Jeronne Maymon didn't want to hear about being the lone bright spot in Tennessee's 65-47 men's basketball loss to Vanderbilt on Tuesday night.
Instead, the rugged 6-foot-7, 265-pound junior power forward had a message for his team after the embarrassing loss.
"We just all have to be tougher,'' said Maymon, who scored a team-high 15 points, pulled down eight rebounds and had a steal and a blocked shot. "On the road, we don't bring the same energy as we do at home.''
Maymon has established himself as the Vols' most consistent player, and by doing so, emerged as the team's leader.
"Jeronne embraces a stage like this, he's fine,'' said UT coach Cuonzo Martin, whose team dropped to 0-6 in road games. "You have to have other ones that go with him.''
The Vols (9-11, 1-4 SEC) have three days of preparation to get ready for their next game on Saturday (TV: ESPN2, 6 p.m.) against Auburn (12-7, 2-3) in the friendly confines of Thompson-Boling Arena.
Due in large part to Maymon's hustle and defense, the Vols out-rebounded Vanderbilt 40-32, and out-scored the Commodores in the paint, 28-26.
Maymon's counterpart in the paint, freshman Jarnell Stokes, had the roughest outing of his young career, gathering 10 rebounds, but was held to six points and turned the ball over seven times.
Martin didn't appear concerned and went as far to say it was good for Stokes to face such adversity.
Maymon wasn't complaining, either, merely offering advice to Stokes, who has only played in four games since graduating high school early, in December.
"(Jarnell) wasn't used to the physicality,'' Maymon said. "He has to get his elbows up. His turnovers were in the paint when they were swiping the ball from him.''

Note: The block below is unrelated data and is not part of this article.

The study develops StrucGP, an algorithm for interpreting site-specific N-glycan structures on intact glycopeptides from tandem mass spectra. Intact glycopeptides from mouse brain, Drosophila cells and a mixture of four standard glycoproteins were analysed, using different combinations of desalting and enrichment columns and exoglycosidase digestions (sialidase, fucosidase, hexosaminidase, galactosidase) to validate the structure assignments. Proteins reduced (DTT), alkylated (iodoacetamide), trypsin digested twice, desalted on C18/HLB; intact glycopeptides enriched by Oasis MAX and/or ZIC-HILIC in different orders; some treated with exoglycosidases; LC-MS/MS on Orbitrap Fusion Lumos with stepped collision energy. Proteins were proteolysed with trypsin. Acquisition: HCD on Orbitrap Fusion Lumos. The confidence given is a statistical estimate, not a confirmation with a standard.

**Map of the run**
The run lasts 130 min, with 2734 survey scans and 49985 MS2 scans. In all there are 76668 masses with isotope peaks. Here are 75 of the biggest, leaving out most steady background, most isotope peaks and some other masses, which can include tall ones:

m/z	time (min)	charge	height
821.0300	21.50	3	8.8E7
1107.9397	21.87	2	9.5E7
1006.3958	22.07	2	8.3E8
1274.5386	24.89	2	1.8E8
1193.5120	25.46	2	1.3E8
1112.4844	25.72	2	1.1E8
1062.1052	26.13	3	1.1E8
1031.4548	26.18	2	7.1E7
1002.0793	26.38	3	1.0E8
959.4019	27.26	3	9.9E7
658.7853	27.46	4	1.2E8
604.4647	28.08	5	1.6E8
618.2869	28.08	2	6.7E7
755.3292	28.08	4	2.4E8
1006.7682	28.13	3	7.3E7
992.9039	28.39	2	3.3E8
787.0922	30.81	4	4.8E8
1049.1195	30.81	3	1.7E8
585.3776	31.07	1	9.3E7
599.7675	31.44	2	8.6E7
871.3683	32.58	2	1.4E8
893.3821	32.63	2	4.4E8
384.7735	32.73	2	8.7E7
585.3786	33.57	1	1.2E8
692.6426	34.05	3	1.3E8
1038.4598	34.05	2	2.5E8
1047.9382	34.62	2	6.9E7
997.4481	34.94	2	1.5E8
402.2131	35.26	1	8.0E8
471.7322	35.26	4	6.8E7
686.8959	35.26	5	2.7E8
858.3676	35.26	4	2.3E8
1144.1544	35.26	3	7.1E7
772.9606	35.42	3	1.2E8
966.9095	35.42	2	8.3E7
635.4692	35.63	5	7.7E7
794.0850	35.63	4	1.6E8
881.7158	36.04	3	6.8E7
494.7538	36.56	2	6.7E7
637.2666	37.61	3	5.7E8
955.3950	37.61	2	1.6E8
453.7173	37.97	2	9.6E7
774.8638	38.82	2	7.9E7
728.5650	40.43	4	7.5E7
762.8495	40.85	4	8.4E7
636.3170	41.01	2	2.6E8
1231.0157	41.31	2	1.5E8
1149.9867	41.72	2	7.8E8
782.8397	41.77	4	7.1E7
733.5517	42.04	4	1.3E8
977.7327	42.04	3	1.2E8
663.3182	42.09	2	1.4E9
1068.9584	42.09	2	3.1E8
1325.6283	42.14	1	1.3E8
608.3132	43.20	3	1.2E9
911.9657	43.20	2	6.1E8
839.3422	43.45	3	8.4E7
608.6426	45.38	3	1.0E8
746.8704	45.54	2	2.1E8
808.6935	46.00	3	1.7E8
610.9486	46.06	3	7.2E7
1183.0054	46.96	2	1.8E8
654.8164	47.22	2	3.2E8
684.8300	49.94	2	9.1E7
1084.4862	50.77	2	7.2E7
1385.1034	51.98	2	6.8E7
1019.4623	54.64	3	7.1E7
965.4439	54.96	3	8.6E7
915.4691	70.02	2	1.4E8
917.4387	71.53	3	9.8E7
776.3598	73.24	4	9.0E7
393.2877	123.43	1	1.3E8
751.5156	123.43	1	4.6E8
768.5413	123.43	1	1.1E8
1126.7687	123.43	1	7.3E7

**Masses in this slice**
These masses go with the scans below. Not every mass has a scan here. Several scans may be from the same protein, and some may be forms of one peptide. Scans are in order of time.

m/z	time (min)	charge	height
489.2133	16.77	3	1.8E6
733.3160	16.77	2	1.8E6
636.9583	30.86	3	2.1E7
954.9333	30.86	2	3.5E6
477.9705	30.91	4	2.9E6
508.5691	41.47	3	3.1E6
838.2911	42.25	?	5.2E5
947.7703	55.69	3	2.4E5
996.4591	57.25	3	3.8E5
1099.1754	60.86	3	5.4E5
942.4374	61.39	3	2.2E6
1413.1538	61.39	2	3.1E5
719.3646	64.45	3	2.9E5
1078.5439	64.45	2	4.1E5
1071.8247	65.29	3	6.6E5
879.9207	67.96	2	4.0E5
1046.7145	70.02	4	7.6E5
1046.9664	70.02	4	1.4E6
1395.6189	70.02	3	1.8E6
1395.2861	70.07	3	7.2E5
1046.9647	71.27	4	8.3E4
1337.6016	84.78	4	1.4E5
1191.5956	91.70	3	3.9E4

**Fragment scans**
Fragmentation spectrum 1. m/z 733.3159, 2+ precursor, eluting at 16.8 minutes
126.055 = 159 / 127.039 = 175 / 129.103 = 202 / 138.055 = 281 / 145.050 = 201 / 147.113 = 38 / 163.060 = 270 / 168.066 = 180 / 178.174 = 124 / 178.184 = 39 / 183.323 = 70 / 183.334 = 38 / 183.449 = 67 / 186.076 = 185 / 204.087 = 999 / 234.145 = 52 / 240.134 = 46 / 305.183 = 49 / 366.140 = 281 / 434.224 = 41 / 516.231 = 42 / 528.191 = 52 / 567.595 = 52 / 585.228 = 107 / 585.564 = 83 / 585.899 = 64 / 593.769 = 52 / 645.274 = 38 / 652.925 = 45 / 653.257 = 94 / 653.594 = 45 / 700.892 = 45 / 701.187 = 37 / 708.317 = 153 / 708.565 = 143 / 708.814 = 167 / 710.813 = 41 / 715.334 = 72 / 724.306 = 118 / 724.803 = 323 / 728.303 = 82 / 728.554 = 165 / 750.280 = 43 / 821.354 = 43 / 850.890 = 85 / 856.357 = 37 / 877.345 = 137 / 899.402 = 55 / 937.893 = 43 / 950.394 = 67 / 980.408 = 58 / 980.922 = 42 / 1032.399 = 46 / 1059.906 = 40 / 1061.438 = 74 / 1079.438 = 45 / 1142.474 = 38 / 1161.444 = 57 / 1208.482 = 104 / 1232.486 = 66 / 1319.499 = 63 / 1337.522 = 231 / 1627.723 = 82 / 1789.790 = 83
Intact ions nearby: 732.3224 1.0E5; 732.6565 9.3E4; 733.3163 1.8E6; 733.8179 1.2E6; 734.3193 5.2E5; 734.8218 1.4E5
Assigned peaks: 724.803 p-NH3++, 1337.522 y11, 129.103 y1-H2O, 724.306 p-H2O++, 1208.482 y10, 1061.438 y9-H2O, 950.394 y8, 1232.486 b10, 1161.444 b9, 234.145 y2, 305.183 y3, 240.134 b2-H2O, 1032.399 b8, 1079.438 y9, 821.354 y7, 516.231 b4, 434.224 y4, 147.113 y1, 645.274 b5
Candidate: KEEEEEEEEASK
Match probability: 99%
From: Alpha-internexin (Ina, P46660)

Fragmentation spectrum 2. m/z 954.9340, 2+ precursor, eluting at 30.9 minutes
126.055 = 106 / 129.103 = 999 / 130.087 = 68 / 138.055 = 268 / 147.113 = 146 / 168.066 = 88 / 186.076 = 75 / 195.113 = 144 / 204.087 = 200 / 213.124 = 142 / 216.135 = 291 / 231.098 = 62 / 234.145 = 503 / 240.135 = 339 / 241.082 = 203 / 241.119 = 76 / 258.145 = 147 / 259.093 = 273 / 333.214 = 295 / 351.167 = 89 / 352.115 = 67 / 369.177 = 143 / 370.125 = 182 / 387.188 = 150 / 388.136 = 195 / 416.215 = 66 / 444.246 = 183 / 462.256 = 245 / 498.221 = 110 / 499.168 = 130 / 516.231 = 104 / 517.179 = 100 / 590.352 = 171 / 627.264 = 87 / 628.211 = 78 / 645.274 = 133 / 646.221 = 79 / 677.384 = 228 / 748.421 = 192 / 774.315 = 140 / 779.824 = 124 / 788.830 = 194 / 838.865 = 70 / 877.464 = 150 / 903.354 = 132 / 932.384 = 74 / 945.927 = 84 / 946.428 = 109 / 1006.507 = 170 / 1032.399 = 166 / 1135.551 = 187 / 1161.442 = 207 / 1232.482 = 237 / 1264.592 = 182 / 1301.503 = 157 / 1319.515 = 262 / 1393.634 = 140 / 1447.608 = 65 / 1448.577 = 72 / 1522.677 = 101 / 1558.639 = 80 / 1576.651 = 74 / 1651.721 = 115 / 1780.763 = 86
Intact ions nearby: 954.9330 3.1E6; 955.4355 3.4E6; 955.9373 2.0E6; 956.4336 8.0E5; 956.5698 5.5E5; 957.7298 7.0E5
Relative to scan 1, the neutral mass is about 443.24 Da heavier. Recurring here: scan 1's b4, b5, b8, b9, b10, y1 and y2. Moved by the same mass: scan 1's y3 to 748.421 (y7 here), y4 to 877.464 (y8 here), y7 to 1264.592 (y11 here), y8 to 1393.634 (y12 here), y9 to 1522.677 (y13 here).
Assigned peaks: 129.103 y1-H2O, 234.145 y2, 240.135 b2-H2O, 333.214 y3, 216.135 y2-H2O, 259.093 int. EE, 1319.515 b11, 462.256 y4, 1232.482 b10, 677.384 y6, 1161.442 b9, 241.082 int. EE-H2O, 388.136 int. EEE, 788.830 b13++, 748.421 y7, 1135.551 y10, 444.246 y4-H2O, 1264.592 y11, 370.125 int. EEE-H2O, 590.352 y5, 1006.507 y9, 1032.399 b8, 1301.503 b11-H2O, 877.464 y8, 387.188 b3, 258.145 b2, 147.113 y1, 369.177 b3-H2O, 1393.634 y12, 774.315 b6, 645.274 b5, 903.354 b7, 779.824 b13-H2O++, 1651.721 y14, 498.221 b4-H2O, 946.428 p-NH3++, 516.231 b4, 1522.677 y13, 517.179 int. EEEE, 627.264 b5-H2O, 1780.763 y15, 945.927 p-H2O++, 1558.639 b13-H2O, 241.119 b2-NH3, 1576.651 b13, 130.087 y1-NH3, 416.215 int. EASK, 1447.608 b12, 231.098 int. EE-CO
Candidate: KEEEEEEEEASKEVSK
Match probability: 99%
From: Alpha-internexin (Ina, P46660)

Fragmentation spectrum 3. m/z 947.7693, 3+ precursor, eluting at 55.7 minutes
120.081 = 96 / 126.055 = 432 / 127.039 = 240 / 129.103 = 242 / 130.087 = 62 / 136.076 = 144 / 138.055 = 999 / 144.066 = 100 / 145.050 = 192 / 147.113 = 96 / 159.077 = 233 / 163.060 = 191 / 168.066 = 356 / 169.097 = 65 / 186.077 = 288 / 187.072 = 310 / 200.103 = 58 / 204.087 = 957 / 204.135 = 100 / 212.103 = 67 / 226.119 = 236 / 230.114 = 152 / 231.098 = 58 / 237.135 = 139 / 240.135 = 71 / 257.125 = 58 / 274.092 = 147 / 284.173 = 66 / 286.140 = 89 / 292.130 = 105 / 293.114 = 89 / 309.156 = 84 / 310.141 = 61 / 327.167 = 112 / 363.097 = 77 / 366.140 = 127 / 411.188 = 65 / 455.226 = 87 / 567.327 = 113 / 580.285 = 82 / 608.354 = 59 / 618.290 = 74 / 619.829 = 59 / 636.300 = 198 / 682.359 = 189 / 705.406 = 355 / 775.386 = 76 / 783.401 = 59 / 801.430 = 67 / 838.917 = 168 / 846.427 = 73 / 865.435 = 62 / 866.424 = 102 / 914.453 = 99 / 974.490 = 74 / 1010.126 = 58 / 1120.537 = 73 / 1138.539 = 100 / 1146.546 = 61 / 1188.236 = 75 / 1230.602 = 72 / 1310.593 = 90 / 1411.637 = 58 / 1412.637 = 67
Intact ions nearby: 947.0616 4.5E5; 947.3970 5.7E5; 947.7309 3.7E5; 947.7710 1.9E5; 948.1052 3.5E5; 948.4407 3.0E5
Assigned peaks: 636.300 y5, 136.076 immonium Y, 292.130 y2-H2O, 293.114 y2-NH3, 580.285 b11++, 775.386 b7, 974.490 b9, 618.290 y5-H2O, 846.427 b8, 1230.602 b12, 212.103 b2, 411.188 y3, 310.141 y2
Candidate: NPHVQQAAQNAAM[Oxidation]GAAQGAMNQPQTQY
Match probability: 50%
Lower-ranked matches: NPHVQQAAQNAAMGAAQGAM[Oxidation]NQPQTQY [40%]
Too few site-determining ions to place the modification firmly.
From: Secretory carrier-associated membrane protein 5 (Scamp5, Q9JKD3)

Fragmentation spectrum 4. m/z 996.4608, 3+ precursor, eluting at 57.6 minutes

The Commodores scored 30 points off of 25 UT turnovers and beat the Vols in fast-break points to the tune of 15-0.
Vanderbilt guards Jeffery Taylor and John Jenkins struck for 23 and 16 points, respectively.
In fact, all of the Commodores' guards combined on an efficient 14-of-24 shooting night, including 4-of-5 from 3-point range, while the Vols' perimeter players were 5-for-28 from the floor and 1-of-7 beyond the 3-point arc.
UT sophomore point guard Trae Golden, one of four first-year starters, wore a look of exaspera
tion after the game.
"I wouldn't even say they were suffocating us ... they really didn't play a pressure defense,'' said Golden, who was 2-of-11 shooting with no assists in 33 minutes. "They were just compact. They held us to one shot, and got the ball and made great plays in transition, executing in the half court, back-dooring us and stuff like that.
"The turnovers piled up, one after another, and it ended up being at 25.''
UT freshman guard Josh Richardson, who was 1-of-5 shooting with two assists and three turnovers in 23 minutes, accompanied Martin to the post-game press conference.
"We didn't play to our potential at all, and we just talked about that in the locker room,'' said Richardson, who also had a difficult time checking the Vanderbilt guards. "But Jeronne stepped up a lot as a leader, making plays and emotionally. He was playing better than all of us.''
Mike Griffith covers Tennessee men's basketball. Follow him at http://twitter.com/MikeGriffith32